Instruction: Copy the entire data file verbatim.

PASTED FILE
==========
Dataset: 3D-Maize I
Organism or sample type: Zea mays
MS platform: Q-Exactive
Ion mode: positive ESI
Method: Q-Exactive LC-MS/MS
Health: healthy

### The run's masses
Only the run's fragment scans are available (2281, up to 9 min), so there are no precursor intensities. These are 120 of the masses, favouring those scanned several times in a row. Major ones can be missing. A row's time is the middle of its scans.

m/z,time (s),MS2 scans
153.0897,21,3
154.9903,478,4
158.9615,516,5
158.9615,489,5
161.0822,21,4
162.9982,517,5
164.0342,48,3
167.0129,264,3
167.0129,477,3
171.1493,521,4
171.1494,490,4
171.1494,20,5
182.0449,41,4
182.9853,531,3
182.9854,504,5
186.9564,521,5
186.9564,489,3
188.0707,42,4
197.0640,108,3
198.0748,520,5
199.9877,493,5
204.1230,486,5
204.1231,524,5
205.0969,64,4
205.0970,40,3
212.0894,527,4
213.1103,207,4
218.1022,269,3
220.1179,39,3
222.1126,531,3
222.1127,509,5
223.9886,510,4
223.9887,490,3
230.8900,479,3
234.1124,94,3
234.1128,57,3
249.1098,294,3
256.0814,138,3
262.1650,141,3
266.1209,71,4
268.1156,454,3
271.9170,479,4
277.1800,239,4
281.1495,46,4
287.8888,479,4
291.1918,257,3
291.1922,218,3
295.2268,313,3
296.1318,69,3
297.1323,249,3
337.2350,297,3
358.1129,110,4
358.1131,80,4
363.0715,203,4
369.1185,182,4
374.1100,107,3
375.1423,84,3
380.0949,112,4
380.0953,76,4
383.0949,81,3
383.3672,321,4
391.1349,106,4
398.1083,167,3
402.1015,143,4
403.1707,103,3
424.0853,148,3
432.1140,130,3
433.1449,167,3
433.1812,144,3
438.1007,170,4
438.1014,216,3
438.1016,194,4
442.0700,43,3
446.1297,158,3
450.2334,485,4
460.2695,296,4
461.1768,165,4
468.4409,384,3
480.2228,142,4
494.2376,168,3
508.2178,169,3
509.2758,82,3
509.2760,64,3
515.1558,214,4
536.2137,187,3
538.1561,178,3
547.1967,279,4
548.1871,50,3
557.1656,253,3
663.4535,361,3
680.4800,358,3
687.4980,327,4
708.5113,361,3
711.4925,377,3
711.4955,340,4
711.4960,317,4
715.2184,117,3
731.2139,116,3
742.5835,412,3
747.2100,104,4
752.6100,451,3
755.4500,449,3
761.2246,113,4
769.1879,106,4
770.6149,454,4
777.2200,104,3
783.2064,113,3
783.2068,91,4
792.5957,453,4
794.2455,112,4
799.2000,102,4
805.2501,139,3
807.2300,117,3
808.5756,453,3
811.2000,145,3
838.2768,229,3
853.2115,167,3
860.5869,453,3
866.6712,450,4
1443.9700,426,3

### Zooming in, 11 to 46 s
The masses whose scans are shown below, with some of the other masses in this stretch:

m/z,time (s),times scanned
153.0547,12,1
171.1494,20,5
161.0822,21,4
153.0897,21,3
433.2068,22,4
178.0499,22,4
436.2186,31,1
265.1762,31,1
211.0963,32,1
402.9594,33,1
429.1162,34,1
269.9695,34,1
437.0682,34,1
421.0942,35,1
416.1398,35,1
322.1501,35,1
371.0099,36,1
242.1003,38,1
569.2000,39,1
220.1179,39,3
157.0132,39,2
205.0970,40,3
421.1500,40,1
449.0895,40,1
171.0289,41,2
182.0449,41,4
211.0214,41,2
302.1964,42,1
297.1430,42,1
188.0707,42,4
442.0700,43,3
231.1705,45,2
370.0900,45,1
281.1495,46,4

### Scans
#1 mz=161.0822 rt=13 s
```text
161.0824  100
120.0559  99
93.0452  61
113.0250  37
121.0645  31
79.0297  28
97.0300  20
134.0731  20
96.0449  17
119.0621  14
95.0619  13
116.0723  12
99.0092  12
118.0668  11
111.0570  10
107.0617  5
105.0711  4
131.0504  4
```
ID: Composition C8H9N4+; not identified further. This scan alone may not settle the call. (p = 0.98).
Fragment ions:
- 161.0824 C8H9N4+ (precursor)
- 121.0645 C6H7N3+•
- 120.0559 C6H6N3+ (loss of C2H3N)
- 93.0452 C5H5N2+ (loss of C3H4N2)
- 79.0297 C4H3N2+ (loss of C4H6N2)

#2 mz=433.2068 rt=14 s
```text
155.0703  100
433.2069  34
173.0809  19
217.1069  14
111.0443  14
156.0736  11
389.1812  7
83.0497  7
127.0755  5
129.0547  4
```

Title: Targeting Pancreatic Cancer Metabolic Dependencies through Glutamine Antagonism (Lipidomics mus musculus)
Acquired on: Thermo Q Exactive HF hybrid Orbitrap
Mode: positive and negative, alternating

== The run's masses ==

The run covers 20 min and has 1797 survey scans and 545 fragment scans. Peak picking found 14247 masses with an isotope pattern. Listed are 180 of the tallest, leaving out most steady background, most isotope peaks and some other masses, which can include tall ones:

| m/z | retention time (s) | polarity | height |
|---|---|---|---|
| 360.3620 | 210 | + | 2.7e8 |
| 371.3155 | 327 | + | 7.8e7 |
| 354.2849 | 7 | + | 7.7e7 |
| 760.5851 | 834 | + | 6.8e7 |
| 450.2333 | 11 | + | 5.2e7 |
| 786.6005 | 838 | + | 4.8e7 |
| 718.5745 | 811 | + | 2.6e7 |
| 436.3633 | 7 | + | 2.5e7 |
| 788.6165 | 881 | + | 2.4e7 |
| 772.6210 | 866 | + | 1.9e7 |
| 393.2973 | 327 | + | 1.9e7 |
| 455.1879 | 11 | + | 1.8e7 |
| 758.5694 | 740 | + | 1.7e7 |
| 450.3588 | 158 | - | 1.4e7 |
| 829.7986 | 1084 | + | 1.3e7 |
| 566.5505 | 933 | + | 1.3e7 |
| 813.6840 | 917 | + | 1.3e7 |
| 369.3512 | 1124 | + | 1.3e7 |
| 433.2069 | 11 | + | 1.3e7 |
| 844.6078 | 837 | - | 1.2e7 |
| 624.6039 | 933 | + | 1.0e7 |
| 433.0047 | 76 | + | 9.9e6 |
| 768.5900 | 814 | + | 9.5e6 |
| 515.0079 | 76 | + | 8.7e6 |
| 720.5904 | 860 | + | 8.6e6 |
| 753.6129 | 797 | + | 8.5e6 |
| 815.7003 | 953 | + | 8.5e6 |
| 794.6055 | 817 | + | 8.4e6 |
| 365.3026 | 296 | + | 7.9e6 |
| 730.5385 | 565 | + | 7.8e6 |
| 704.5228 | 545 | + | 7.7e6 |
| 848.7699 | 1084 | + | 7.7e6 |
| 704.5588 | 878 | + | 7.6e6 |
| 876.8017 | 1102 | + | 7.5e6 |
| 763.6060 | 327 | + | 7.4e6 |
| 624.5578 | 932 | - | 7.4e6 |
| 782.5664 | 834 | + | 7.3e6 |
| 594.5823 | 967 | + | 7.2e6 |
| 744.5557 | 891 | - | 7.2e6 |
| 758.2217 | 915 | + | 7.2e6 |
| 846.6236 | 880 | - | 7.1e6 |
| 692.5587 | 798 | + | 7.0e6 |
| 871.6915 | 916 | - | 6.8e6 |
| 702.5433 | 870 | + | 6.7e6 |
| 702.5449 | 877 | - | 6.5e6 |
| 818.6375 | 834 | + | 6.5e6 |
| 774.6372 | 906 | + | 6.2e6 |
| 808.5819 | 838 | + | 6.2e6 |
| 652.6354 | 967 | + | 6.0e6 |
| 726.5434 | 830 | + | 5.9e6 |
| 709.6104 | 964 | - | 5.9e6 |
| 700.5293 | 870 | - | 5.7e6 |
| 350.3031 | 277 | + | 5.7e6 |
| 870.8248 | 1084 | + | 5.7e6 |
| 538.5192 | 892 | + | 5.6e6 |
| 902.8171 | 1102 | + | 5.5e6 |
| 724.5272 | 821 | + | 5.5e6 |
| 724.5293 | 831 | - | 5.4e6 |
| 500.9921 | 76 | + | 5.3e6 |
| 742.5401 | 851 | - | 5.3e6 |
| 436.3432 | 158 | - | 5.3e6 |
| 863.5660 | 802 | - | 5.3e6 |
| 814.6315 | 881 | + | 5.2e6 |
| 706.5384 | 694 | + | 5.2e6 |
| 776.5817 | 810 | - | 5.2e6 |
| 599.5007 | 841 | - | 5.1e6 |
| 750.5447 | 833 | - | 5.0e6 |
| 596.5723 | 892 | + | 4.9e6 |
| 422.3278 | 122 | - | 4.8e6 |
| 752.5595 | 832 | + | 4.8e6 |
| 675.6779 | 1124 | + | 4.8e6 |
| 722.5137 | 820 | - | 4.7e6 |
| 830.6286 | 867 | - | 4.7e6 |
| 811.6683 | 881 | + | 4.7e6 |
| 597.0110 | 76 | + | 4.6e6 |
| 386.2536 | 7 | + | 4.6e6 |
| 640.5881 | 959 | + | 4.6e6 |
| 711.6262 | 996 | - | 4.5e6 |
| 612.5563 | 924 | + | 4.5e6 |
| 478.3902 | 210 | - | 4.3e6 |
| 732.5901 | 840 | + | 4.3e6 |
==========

Dataset: 3D-Maize I
Organism or sample type: Zea mays
MS platform: Q-Exactive
Ion mode: positive ESI
Method: Q-Exactive LC-MS/MS
Health: healthy

### The run's masses
Only the run's fragment scans are available (2281, up to 9 min), so there are no precursor intensities. These are 120 of the masses, favouring those scanned several times in a row. Major ones can be missing. A row's time is the middle of its scans.

m/z,time (s),MS2 scans
153.0897,21,3
154.9903,478,4
158.9615,516,5
158.9615,489,5
161.0822,21,4
162.9982,517,5
164.0342,48,3
167.0129,264,3
167.0129,477,3
171.1493,521,4
171.1494,490,4
171.1494,20,5
182.0449,41,4
182.9853,531,3
182.9854,504,5
186.9564,521,5
186.9564,489,3
188.0707,42,4
197.0640,108,3
198.0748,520,5
199.9877,493,5
204.1230,486,5
204.1231,524,5
205.0969,64,4
205.0970,40,3
212.0894,527,4
213.1103,207,4
218.1022,269,3
220.1179,39,3
222.1126,531,3
222.1127,509,5
223.9886,510,4
223.9887,490,3
230.8900,479,3
234.1124,94,3
234.1128,57,3
249.1098,294,3
256.0814,138,3
262.1650,141,3
266.1209,71,4
268.1156,454,3
271.9170,479,4
277.1800,239,4
281.1495,46,4
287.8888,479,4
291.1918,257,3
291.1922,218,3
295.2268,313,3
296.1318,69,3
297.1323,249,3
337.2350,297,3
358.1129,110,4
358.1131,80,4
363.0715,203,4
369.1185,182,4
374.1100,107,3
375.1423,84,3
380.0949,112,4
380.0953,76,4
383.0949,81,3
383.3672,321,4
391.1349,106,4
398.1083,167,3
402.1015,143,4
403.1707,103,3
424.0853,148,3
432.1140,130,3
433.1449,167,3
433.1812,144,3
438.1007,170,4
438.1014,216,3
438.1016,194,4
442.0700,43,3
446.1297,158,3
450.2334,485,4
460.2695,296,4
461.1768,165,4
468.4409,384,3
480.2228,142,4
494.2376,168,3
508.2178,169,3
509.2758,82,3
509.2760,64,3
515.1558,214,4
536.2137,187,3
538.1561,178,3
547.1967,279,4
548.1871,50,3
557.1656,253,3
663.4535,361,3
680.4800,358,3
687.4980,327,4
708.5113,361,3
711.4925,377,3
711.4955,340,4
711.4960,317,4
715.2184,117,3
731.2139,116,3
742.5835,412,3
747.2100,104,4
752.6100,451,3
755.4500,449,3
761.2246,113,4
769.1879,106,4
770.6149,454,4
777.2200,104,3
783.2064,113,3
783.2068,91,4
792.5957,453,4
794.2455,112,4
799.2000,102,4
805.2501,139,3
807.2300,117,3
808.5756,453,3
811.2000,145,3
838.2768,229,3
853.2115,167,3
860.5869,453,3
866.6712,450,4
1443.9700,426,3

### Zooming in, 11 to 46 s
The masses whose scans are shown below, with some of the other masses in this stretch:

m/z,time (s),times scanned
153.0547,12,1
171.1494,20,5
161.0822,21,4
153.0897,21,3
433.2068,22,4
178.0499,22,4
436.2186,31,1
265.1762,31,1
211.0963,32,1
402.9594,33,1
429.1162,34,1
269.9695,34,1
437.0682,34,1
421.0942,35,1
416.1398,35,1
322.1501,35,1
371.0099,36,1
242.1003,38,1
569.2000,39,1
220.1179,39,3
157.0132,39,2
205.0970,40,3
421.1500,40,1
449.0895,40,1
171.0289,41,2
182.0449,41,4
211.0214,41,2
302.1964,42,1
297.1430,42,1
188.0707,42,4
442.0700,43,3
231.1705,45,2
370.0900,45,1
281.1495,46,4

### Scans
#1 mz=161.0822 rt=13 s
```text
161.0824  100
120.0559  99
93.0452  61
113.0250  37
121.0645  31
79.0297  28
97.0300  20
134.0731  20
96.0449  17
119.0621  14
95.0619  13
116.0723  12
99.0092  12
118.0668  11
111.0570  10
107.0617  5
105.0711  4
131.0504  4
```
ID: Composition C8H9N4+; not identified further. This scan alone may not settle the call. (p = 0.98).
Fragment ions:
- 161.0824 C8H9N4+ (precursor)
- 121.0645 C6H7N3+•
- 120.0559 C6H6N3+ (loss of C2H3N)
- 93.0452 C5H5N2+ (loss of C3H4N2)
- 79.0297 C4H3N2+ (loss of C4H6N2)

#2 mz=433.2068 rt=14 s
```text
155.0703  100
433.2069  34
173.0809  19
217.1069  14
111.0443  14
156.0736  11
389.1812  7
83.0497  7
127.0755  5
129.0547  4
```

Title: Targeting Pancreatic Cancer Metabolic Dependencies through Glutamine Antagonism (Lipidomics mus musculus)
Acquired on: Thermo Q Exactive HF hybrid Orbitrap
Mode: positive and negative, alternating

== The run's masses ==

The run covers 20 min and has 1797 survey scans and 545 fragment scans. Peak picking found 14247 masses with an isotope pattern. Listed are 180 of the tallest, leaving out most steady background, most isotope peaks and some other masses, which can include tall ones:

| m/z | retention time (s) | polarity | height |
|---|---|---|---|
| 360.3620 | 210 | + | 2.7e8 |
| 371.3155 | 327 | + | 7.8e7 |
| 354.2849 | 7 | + | 7.7e7 |
| 760.5851 | 834 | + | 6.8e7 |
| 450.2333 | 11 | + | 5.2e7 |
| 786.6005 | 838 | + | 4.8e7 |
| 718.5745 | 811 | + | 2.6e7 |
| 436.3633 | 7 | + | 2.5e7 |
| 788.6165 | 881 | + | 2.4e7 |
| 772.6210 | 866 | + | 1.9e7 |
| 393.2973 | 327 | + | 1.9e7 |
| 455.1879 | 11 | + | 1.8e7 |
| 758.5694 | 740 | + | 1.7e7 |
| 450.3588 | 158 | - | 1.4e7 |
| 829.7986 | 1084 | + | 1.3e7 |
| 566.5505 | 933 | + | 1.3e7 |
| 813.6840 | 917 | + | 1.3e7 |
| 369.3512 | 1124 | + | 1.3e7 |
| 433.2069 | 11 | + | 1.3e7 |
| 844.6078 | 837 | - | 1.2e7 |
| 624.6039 | 933 | + | 1.0e7 |
| 433.0047 | 76 | + | 9.9e6 |
| 768.5900 | 814 | + | 9.5e6 |
| 515.0079 | 76 | + | 8.7e6 |
| 720.5904 | 860 | + | 8.6e6 |
| 753.6129 | 797 | + | 8.5e6 |
| 815.7003 | 953 | + | 8.5e6 |
| 794.6055 | 817 | + | 8.4e6 |
| 365.3026 | 296 | + | 7.9e6 |
| 730.5385 | 565 | + | 7.8e6 |
| 704.5228 | 545 | + | 7.7e6 |
| 848.7699 | 1084 | + | 7.7e6 |
| 704.5588 | 878 | + | 7.6e6 |
| 876.8017 | 1102 | + | 7.5e6 |
| 763.6060 | 327 | + | 7.4e6 |
| 624.5578 | 932 | - | 7.4e6 |
| 782.5664 | 834 | + | 7.3e6 |
| 594.5823 | 967 | + | 7.2e6 |
| 744.5557 | 891 | - | 7.2e6 |
| 758.2217 | 915 | + | 7.2e6 |
| 846.6236 | 880 | - | 7.1e6 |
| 692.5587 | 798 | + | 7.0e6 |
| 871.6915 | 916 | - | 6.8e6 |
| 702.5433 | 870 | + | 6.7e6 |
| 702.5449 | 877 | - | 6.5e6 |
| 818.6375 | 834 | + | 6.5e6 |
| 774.6372 | 906 | + | 6.2e6 |
| 808.5819 | 838 | + | 6.2e6 |
| 652.6354 | 967 | + | 6.0e6 |
| 726.5434 | 830 | + | 5.9e6 |
| 709.6104 | 964 | - | 5.9e6 |
| 700.5293 | 870 | - | 5.7e6 |
| 350.3031 | 277 | + | 5.7e6 |
| 870.8248 | 1084 | + | 5.7e6 |
| 538.5192 | 892 | + | 5.6e6 |
| 902.8171 | 1102 | + | 5.5e6 |
| 724.5272 | 821 | + | 5.5e6 |
| 724.5293 | 831 | - | 5.4e6 |
| 500.9921 | 76 | + | 5.3e6 |
| 742.5401 | 851 | - | 5.3e6 |
| 436.3432 | 158 | - | 5.3e6 |
| 863.5660 | 802 | - | 5.3e6 |
| 814.6315 | 881 | + | 5.2e6 |
| 706.5384 | 694 | + | 5.2e6 |
| 776.5817 | 810 | - | 5.2e6 |
| 599.5007 | 841 | - | 5.1e6 |
| 750.5447 | 833 | - | 5.0e6 |
| 596.5723 | 892 | + | 4.9e6 |
| 422.3278 | 122 | - | 4.8e6 |
| 752.5595 | 832 | + | 4.8e6 |
| 675.6779 | 1124 | + | 4.8e6 |
| 722.5137 | 820 | - | 4.7e6 |
| 830.6286 | 867 | - | 4.7e6 |
| 811.6683 | 881 | + | 4.7e6 |
| 597.0110 | 76 | + | 4.6e6 |
| 386.2536 | 7 | + | 4.6e6 |
| 640.5881 | 959 | + | 4.6e6 |
| 711.6262 | 996 | - | 4.5e6 |
| 612.5563 | 924 | + | 4.5e6 |
| 478.3902 | 210 | - | 4.3e6 |
| 732.5901 | 840 | + | 4.3e6 |